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Congress Civilian Control of the Military and Nonpartisanship

CRS report via LC: Congress,Civilian Control of the Military, and Nonpartisanship, June 10, 2020: “The possible use of federal armed forces as part of the U.S. executive branch’s response to incidents of violence during racial justice protests has raised questions about how the military is controlled by domestic political institutions and the U.S.military’s relationship with American society. Article I of the U.S.Constitution grants specific powers to Congress, making the legislative branch a key actor in governing, overseeing,and funding the U.S. military. What Is Civilian Control of the Military? How to advance the nation’s security while at the same time ensuring that instruments of force do not undermine the practice of American democracy has been a central question since the founding of the United States, if not before. The designers of the Constitution were deeply skeptical of a standing army, as such a military instrument could also overthrow the government it professed to serve, much like Oliver Cromwell demonstrated in 1653 when he used his army to disband the English Parliament. Consternation regarding British deployment of its military to the American colonies without the consent of local governing officials was among the key grievances listed in the Declaration of Independence.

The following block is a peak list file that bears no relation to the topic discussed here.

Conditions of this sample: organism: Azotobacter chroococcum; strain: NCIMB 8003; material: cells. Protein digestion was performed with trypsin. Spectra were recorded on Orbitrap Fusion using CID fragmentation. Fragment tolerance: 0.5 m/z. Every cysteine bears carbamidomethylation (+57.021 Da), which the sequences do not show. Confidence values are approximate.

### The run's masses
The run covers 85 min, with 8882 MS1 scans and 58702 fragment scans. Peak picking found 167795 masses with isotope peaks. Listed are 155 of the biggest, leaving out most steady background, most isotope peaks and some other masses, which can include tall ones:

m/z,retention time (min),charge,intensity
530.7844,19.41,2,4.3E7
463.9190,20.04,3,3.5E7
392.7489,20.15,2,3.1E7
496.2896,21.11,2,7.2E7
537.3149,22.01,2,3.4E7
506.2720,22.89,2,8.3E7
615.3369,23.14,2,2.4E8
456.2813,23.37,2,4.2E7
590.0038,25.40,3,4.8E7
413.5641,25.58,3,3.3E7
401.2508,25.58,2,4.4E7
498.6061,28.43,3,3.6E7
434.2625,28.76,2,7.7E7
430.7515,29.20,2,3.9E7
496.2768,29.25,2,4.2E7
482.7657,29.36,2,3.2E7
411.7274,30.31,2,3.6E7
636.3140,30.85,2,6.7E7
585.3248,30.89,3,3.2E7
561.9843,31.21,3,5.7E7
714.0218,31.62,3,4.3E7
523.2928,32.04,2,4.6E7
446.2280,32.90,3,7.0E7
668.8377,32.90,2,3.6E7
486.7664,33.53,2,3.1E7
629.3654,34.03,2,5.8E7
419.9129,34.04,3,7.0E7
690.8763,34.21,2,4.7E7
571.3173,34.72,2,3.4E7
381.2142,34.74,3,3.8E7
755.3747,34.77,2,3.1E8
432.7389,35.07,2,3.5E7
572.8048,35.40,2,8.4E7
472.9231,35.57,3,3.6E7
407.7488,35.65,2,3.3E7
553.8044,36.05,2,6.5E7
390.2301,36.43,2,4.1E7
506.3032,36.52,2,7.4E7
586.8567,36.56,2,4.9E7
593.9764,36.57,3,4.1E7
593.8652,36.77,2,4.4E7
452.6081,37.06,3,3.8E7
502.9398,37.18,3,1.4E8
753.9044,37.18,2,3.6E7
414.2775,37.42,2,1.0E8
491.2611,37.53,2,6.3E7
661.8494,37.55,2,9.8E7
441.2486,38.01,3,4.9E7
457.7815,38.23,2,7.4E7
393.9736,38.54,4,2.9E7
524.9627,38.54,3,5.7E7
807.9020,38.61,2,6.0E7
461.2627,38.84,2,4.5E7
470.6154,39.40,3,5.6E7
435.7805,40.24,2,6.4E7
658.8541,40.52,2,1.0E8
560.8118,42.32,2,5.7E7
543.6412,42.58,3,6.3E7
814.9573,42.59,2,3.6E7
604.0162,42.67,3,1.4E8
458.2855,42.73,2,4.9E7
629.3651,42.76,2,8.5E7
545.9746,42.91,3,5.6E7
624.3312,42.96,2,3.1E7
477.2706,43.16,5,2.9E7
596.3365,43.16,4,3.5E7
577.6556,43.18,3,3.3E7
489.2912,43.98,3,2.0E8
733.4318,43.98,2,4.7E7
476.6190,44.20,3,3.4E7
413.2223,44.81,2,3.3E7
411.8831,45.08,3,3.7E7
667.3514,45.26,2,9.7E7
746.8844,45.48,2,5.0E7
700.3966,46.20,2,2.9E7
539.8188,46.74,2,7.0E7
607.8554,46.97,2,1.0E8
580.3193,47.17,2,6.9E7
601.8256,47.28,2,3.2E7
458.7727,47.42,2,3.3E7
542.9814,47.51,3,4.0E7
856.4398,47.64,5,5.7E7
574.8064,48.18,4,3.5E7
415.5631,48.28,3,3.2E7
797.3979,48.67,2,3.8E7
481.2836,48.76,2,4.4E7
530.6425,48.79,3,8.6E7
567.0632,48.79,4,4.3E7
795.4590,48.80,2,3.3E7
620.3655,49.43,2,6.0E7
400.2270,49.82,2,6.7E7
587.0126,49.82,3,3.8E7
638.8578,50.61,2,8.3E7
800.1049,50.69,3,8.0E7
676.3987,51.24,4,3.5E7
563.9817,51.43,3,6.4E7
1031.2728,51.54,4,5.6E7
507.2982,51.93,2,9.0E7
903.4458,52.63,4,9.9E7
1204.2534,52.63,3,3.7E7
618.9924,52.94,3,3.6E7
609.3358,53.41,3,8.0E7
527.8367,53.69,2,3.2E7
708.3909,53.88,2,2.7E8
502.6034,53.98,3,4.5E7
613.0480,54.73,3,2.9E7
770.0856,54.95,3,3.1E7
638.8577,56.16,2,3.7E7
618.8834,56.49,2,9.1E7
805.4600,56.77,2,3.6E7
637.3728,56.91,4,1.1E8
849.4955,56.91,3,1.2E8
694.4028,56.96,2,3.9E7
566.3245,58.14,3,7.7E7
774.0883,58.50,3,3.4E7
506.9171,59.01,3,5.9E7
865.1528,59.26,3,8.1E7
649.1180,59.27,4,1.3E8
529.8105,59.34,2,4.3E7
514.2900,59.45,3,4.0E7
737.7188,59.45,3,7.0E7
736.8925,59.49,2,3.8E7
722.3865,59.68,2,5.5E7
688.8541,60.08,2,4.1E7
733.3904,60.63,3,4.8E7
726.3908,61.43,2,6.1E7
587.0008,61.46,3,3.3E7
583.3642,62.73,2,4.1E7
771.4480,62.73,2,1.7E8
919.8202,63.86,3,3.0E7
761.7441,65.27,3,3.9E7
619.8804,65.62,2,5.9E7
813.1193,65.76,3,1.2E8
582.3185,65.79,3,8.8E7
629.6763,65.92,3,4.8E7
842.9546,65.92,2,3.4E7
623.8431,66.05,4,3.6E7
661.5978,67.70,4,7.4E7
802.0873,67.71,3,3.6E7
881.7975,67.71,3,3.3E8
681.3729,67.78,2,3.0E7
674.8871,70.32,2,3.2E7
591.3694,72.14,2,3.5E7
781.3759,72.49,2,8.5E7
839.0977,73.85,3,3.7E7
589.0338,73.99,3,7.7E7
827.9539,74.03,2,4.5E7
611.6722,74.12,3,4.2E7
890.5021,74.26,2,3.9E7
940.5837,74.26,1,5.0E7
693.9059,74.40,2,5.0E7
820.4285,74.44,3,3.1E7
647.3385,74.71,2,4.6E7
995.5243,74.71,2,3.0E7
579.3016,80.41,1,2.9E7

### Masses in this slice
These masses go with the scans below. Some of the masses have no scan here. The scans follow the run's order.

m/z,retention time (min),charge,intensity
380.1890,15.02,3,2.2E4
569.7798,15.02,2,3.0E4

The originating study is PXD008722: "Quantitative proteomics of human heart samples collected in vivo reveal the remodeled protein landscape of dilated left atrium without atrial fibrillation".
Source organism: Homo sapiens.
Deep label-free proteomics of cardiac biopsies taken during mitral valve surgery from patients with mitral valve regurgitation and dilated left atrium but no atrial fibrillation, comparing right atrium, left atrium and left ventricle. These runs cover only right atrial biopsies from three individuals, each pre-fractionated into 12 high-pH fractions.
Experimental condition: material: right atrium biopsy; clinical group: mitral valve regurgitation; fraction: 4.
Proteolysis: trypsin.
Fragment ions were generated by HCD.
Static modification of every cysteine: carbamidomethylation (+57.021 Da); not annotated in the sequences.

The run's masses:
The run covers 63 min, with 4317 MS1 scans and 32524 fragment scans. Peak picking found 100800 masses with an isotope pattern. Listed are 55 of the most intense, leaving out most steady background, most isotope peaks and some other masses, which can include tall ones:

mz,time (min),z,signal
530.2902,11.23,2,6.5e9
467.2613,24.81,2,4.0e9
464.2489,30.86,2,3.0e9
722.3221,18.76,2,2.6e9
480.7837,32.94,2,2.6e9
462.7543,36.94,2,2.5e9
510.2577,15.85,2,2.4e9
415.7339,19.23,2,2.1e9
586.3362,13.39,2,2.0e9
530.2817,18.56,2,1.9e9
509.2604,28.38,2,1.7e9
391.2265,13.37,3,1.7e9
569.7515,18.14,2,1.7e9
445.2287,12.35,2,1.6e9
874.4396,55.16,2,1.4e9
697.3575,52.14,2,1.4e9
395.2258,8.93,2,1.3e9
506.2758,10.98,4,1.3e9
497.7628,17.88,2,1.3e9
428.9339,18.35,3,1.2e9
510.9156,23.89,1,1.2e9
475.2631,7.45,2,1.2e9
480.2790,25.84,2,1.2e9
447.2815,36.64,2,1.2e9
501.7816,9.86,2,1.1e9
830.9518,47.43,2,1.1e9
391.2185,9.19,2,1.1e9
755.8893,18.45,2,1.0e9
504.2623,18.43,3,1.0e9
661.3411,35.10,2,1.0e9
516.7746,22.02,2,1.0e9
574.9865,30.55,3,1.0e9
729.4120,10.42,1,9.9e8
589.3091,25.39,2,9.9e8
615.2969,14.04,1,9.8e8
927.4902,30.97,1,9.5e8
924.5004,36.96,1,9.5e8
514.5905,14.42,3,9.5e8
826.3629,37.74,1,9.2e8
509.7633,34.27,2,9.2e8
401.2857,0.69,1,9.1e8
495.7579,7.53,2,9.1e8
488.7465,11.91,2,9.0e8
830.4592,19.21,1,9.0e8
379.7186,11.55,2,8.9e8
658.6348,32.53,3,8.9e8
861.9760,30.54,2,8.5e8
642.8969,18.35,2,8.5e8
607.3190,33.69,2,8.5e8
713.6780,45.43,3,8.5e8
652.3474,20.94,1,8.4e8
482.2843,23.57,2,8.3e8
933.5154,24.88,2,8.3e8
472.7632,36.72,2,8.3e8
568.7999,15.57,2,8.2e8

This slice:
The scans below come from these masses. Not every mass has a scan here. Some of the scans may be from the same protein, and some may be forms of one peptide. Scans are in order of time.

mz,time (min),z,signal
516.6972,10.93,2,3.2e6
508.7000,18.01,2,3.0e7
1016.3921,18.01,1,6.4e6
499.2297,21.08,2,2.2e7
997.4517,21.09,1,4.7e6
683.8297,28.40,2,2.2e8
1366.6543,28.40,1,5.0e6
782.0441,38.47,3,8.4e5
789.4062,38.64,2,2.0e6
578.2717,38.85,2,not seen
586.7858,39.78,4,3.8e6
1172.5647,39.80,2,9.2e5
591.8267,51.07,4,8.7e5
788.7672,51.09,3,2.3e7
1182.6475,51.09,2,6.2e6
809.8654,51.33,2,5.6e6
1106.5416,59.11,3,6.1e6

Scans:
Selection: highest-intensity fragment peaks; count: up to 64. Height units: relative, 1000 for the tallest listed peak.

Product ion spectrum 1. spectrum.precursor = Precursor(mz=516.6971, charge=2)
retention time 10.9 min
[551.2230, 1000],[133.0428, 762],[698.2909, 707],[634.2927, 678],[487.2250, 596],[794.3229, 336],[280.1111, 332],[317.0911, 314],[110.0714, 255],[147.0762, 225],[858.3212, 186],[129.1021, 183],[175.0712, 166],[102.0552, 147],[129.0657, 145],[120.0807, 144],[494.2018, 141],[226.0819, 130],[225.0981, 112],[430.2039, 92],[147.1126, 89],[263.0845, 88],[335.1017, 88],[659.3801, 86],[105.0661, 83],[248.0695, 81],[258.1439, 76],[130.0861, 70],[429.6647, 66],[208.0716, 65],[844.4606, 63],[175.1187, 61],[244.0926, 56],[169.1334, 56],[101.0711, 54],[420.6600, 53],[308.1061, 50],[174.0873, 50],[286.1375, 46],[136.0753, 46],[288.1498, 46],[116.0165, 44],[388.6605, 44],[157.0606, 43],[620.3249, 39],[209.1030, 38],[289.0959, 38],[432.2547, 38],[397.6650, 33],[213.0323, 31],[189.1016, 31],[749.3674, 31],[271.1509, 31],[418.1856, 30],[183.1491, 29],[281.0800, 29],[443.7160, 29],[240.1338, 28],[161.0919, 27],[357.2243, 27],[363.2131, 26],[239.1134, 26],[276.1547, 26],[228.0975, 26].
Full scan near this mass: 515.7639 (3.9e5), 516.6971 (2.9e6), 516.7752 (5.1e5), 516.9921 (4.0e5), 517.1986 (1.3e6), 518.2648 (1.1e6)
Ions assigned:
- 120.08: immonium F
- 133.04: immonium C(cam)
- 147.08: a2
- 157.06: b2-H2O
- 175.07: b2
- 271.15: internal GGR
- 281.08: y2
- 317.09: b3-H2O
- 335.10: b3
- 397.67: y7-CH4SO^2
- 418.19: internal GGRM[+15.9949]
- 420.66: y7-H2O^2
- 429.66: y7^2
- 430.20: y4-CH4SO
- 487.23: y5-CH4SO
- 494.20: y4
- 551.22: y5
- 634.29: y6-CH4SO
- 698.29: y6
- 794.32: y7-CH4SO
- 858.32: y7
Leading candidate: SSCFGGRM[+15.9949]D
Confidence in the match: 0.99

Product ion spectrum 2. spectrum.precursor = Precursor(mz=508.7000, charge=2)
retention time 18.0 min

In the context of a new, experimental, and democratic Republic, the Founding Fathers believed that subordination of the military to the authority of civil masters was critically important to prevent the emergence of a new form of tyranny or dictatorship. The principle of civilian control of the military places ultimate authority over U.S. armed services in the hands of civilian leadership, with civilian responsibility and control of the military balanced between the executive and legislative branches of the government. In some ways, the relationship between the military and the civil society it serves is a paradox: the military, by its very nature, has coercive power that could threaten civil society. Yet without a sufficiently strong and capable military, civil society becomes vulnerable to attack, and the former might not be able to defend the latter…”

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